CO-TENANCY. 1. WASTE AND DAMAGES. - A tenant in common who cuts and removes

timber from unoccupied lands is answerable to his co-tepant in an action

on the case. Benedict v. Torrent, 589. 2. CONVEYANCE OF A PORTION OF THE COMMON LANDS by metes and bounds,

even when they are composed of separate parcels, may be treated as

void by the other co-tenants. Barnes v. Lynch, 470. 3. VOID CONVEYANCE BY TENANT IN COMMON. Where one tenant in

common conveys to a stranger any but an undivided interest in the whole of the land, and such interest is prejudicial to the rights of the other co-tenants, such conveyance is void as to them. When parti. tion is had between the co-tenants, such conveyance may be considered in partitioning the land so as to secure the interest of such purchaser. Benedict v. Torrent, 589.

4. SALE OF INTEREST IN TIMBER — Right OF PURCHASER. - One tenant

in common cannot convey his interest in the timber on the common
land, and thereby make his co-tepants tenants in common with his
grantee. The interest thus gained by such purchaser is such interest
as shall be set off to his grantor in partition proceedings. Such partition
must be made of the entirety of the estate according to the shares held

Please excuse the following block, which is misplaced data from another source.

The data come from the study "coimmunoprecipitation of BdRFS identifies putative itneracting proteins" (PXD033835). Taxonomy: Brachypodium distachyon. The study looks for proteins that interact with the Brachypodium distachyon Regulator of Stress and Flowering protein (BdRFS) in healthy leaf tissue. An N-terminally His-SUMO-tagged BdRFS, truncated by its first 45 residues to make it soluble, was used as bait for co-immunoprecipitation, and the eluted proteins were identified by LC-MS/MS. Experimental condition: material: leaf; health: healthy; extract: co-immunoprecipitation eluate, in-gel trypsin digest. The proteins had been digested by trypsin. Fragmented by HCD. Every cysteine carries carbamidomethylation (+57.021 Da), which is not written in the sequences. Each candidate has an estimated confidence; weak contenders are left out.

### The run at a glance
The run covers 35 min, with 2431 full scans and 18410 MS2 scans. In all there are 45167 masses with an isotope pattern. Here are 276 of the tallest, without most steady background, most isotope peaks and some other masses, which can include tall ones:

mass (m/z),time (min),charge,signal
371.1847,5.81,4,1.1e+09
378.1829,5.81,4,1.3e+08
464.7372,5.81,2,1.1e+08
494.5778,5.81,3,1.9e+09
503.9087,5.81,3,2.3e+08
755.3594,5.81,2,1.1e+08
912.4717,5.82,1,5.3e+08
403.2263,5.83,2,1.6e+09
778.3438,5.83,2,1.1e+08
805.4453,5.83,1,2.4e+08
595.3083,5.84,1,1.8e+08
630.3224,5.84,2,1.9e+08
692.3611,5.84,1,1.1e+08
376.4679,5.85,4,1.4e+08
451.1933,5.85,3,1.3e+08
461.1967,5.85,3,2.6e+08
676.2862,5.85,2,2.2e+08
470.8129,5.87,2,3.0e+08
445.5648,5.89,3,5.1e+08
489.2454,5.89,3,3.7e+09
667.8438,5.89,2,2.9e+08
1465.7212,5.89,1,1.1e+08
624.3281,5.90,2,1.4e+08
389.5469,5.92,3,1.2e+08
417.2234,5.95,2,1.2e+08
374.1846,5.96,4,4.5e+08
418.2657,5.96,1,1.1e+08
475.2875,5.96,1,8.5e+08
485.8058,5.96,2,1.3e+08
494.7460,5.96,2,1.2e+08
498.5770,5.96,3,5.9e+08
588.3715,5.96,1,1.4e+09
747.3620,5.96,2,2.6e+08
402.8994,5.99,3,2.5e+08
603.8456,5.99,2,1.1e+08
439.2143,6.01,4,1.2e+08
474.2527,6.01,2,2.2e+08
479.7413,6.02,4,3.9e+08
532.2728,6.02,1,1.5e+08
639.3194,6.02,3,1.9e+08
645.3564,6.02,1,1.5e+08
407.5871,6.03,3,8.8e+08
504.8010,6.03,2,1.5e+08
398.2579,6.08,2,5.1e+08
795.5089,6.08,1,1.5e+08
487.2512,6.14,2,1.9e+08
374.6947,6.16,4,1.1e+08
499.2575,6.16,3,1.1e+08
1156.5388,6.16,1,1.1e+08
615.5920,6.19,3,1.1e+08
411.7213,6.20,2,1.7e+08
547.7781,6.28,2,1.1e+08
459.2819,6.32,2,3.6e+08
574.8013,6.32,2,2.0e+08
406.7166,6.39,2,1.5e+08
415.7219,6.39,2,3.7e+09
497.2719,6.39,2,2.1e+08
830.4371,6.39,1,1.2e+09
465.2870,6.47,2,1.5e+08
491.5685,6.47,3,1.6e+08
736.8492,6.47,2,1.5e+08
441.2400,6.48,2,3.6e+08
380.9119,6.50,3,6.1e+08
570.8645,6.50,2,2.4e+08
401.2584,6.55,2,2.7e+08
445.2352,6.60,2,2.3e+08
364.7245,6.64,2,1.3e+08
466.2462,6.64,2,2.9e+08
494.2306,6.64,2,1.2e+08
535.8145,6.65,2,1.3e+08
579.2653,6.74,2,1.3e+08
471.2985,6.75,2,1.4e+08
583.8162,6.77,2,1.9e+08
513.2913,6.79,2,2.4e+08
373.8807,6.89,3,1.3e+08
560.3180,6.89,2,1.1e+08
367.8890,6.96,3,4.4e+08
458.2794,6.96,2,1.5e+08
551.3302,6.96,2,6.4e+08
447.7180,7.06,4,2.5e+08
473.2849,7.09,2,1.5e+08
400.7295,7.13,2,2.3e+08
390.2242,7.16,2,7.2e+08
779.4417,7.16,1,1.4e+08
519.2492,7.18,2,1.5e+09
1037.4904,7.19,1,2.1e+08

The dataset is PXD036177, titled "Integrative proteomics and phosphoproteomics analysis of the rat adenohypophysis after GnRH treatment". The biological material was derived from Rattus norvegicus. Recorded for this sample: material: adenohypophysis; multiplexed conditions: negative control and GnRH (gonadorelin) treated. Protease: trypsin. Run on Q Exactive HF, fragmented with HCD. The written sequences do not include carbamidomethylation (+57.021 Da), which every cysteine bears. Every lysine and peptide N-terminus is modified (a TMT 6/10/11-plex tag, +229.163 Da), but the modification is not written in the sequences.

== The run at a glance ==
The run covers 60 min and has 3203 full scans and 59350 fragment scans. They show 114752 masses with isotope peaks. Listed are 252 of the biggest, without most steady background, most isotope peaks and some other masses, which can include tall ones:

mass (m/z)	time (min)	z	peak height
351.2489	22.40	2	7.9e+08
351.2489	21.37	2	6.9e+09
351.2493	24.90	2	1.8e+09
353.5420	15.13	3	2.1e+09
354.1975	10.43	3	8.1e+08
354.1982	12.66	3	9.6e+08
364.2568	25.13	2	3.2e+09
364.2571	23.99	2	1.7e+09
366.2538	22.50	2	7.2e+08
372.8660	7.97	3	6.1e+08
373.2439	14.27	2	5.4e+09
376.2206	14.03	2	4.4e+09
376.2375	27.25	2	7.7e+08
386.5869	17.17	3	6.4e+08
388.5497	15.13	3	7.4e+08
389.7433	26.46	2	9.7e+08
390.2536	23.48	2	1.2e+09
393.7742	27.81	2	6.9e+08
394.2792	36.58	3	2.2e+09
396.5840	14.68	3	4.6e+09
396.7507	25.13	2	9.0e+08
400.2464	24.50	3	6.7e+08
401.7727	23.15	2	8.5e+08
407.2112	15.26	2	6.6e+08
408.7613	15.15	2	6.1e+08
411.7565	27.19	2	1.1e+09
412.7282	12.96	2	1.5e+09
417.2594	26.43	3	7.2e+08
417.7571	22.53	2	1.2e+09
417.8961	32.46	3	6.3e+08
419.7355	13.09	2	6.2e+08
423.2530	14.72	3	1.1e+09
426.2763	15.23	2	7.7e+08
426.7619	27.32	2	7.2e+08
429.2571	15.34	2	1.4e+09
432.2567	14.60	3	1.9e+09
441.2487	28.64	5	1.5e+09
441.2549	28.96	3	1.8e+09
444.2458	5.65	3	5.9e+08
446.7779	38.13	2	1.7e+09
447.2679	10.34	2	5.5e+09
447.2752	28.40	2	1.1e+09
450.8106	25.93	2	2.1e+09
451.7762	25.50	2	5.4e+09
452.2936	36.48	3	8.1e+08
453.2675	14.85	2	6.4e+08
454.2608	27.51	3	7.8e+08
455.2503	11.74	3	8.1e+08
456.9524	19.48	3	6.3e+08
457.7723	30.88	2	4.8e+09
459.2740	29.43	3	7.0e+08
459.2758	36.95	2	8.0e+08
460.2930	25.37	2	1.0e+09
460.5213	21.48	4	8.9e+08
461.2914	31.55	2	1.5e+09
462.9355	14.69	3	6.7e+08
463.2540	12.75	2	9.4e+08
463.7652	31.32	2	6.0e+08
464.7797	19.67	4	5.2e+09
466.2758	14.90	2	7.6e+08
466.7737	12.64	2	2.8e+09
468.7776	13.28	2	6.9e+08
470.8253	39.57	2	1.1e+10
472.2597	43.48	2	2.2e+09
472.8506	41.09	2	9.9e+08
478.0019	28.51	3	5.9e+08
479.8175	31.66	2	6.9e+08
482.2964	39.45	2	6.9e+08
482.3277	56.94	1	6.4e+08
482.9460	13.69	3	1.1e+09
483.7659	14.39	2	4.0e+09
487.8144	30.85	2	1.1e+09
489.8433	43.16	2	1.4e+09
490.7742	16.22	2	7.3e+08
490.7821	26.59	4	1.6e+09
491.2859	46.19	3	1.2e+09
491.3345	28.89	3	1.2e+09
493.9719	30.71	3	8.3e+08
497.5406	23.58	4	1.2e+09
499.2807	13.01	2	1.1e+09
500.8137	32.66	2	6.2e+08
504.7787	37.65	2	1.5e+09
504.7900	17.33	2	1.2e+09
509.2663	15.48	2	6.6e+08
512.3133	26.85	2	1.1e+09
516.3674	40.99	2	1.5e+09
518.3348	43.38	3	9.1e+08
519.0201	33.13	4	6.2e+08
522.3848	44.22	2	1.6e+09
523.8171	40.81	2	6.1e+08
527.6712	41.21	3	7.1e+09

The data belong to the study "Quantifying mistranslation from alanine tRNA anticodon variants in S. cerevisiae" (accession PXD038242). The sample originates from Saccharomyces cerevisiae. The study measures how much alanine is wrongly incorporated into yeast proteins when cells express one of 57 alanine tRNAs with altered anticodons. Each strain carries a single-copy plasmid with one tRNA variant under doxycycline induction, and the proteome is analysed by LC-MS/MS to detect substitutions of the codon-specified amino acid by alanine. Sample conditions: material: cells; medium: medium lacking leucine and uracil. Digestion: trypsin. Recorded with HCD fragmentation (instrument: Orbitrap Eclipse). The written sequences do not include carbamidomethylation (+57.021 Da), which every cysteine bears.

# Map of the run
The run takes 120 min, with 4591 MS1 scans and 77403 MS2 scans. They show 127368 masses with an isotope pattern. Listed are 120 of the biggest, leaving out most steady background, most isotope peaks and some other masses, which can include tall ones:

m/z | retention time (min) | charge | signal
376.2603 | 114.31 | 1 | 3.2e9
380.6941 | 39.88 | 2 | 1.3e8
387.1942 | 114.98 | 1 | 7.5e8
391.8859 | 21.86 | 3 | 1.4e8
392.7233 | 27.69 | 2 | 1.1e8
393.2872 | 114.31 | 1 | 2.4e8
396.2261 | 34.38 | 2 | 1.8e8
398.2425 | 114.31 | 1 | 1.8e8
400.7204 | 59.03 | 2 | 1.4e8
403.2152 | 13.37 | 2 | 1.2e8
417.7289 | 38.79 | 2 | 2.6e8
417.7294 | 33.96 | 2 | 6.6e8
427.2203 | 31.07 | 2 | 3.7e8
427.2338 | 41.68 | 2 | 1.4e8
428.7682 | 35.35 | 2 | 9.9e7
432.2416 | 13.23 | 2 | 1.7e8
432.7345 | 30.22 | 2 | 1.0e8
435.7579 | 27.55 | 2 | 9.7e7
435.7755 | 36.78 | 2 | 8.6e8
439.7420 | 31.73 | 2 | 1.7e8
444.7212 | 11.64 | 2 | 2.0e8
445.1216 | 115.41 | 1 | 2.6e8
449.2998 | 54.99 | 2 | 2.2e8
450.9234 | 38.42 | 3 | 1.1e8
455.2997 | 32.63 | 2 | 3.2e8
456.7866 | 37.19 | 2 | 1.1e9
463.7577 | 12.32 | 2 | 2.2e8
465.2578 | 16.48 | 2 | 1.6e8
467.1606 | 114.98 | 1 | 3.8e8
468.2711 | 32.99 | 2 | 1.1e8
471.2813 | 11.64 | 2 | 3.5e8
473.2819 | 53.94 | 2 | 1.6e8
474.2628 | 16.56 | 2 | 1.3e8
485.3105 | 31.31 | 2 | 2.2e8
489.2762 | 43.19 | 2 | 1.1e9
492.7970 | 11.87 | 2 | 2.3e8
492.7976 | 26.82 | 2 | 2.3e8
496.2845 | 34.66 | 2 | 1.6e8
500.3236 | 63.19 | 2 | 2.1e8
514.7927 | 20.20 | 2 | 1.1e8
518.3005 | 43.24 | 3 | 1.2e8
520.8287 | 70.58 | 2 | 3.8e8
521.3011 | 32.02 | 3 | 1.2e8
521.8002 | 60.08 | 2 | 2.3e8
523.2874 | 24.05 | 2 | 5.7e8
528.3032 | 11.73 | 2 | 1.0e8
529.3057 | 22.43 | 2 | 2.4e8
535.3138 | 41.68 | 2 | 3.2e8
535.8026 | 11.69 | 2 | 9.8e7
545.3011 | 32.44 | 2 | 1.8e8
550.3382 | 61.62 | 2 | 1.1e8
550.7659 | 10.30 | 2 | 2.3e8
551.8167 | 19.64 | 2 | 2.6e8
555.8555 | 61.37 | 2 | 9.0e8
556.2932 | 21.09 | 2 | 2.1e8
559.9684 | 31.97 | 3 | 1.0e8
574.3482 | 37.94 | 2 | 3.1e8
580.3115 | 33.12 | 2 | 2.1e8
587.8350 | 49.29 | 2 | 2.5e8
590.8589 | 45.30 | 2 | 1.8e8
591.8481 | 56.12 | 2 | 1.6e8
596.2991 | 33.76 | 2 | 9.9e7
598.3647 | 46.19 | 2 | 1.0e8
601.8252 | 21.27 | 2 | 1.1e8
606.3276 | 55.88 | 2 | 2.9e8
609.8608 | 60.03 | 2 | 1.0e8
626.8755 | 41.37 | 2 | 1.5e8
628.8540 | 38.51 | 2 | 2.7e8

by each co-tenant. The purchaser will then be entitled to all timber
interests secured by his conveyance. Idea

See PARTITION,

COUPONS.
See MORTGAGES, &

COVENANT - ACTION OF.
ACTION OF COVENANT LIES AGAINST GRANTEE OF DEED POLL Vidlandi

etc. R’y Co. v. Fisher, 189.

COVENANTS.
1. RULE FOR INTERPRETATION OF. — The primary rule for the interpreta-

tion of a covenant contained in a deed is to gather the intention
of the parties from their words, by reading, not simply a single clause,
but the entire context, and where the meaning is doubtful, by consider.
ing such surrou

rounding circumstances as they are presumed to have con.
sidered when their minds met. Clark v. Devoe, 652.
2. COVENANT RUNNING WITH LAND, WHAT 18. An agreement in a deed

conveying a right of way for a railroad, to fence the same, is a covenant
running with the land and essentially inhering in it, and such covenant
binds the grantee of the original covenantor, and inures to the benefit of
the owner of the servient estate in which the easement with its encum.

brance inheres. Midland etc. R'y Co. v. Fisher, 189.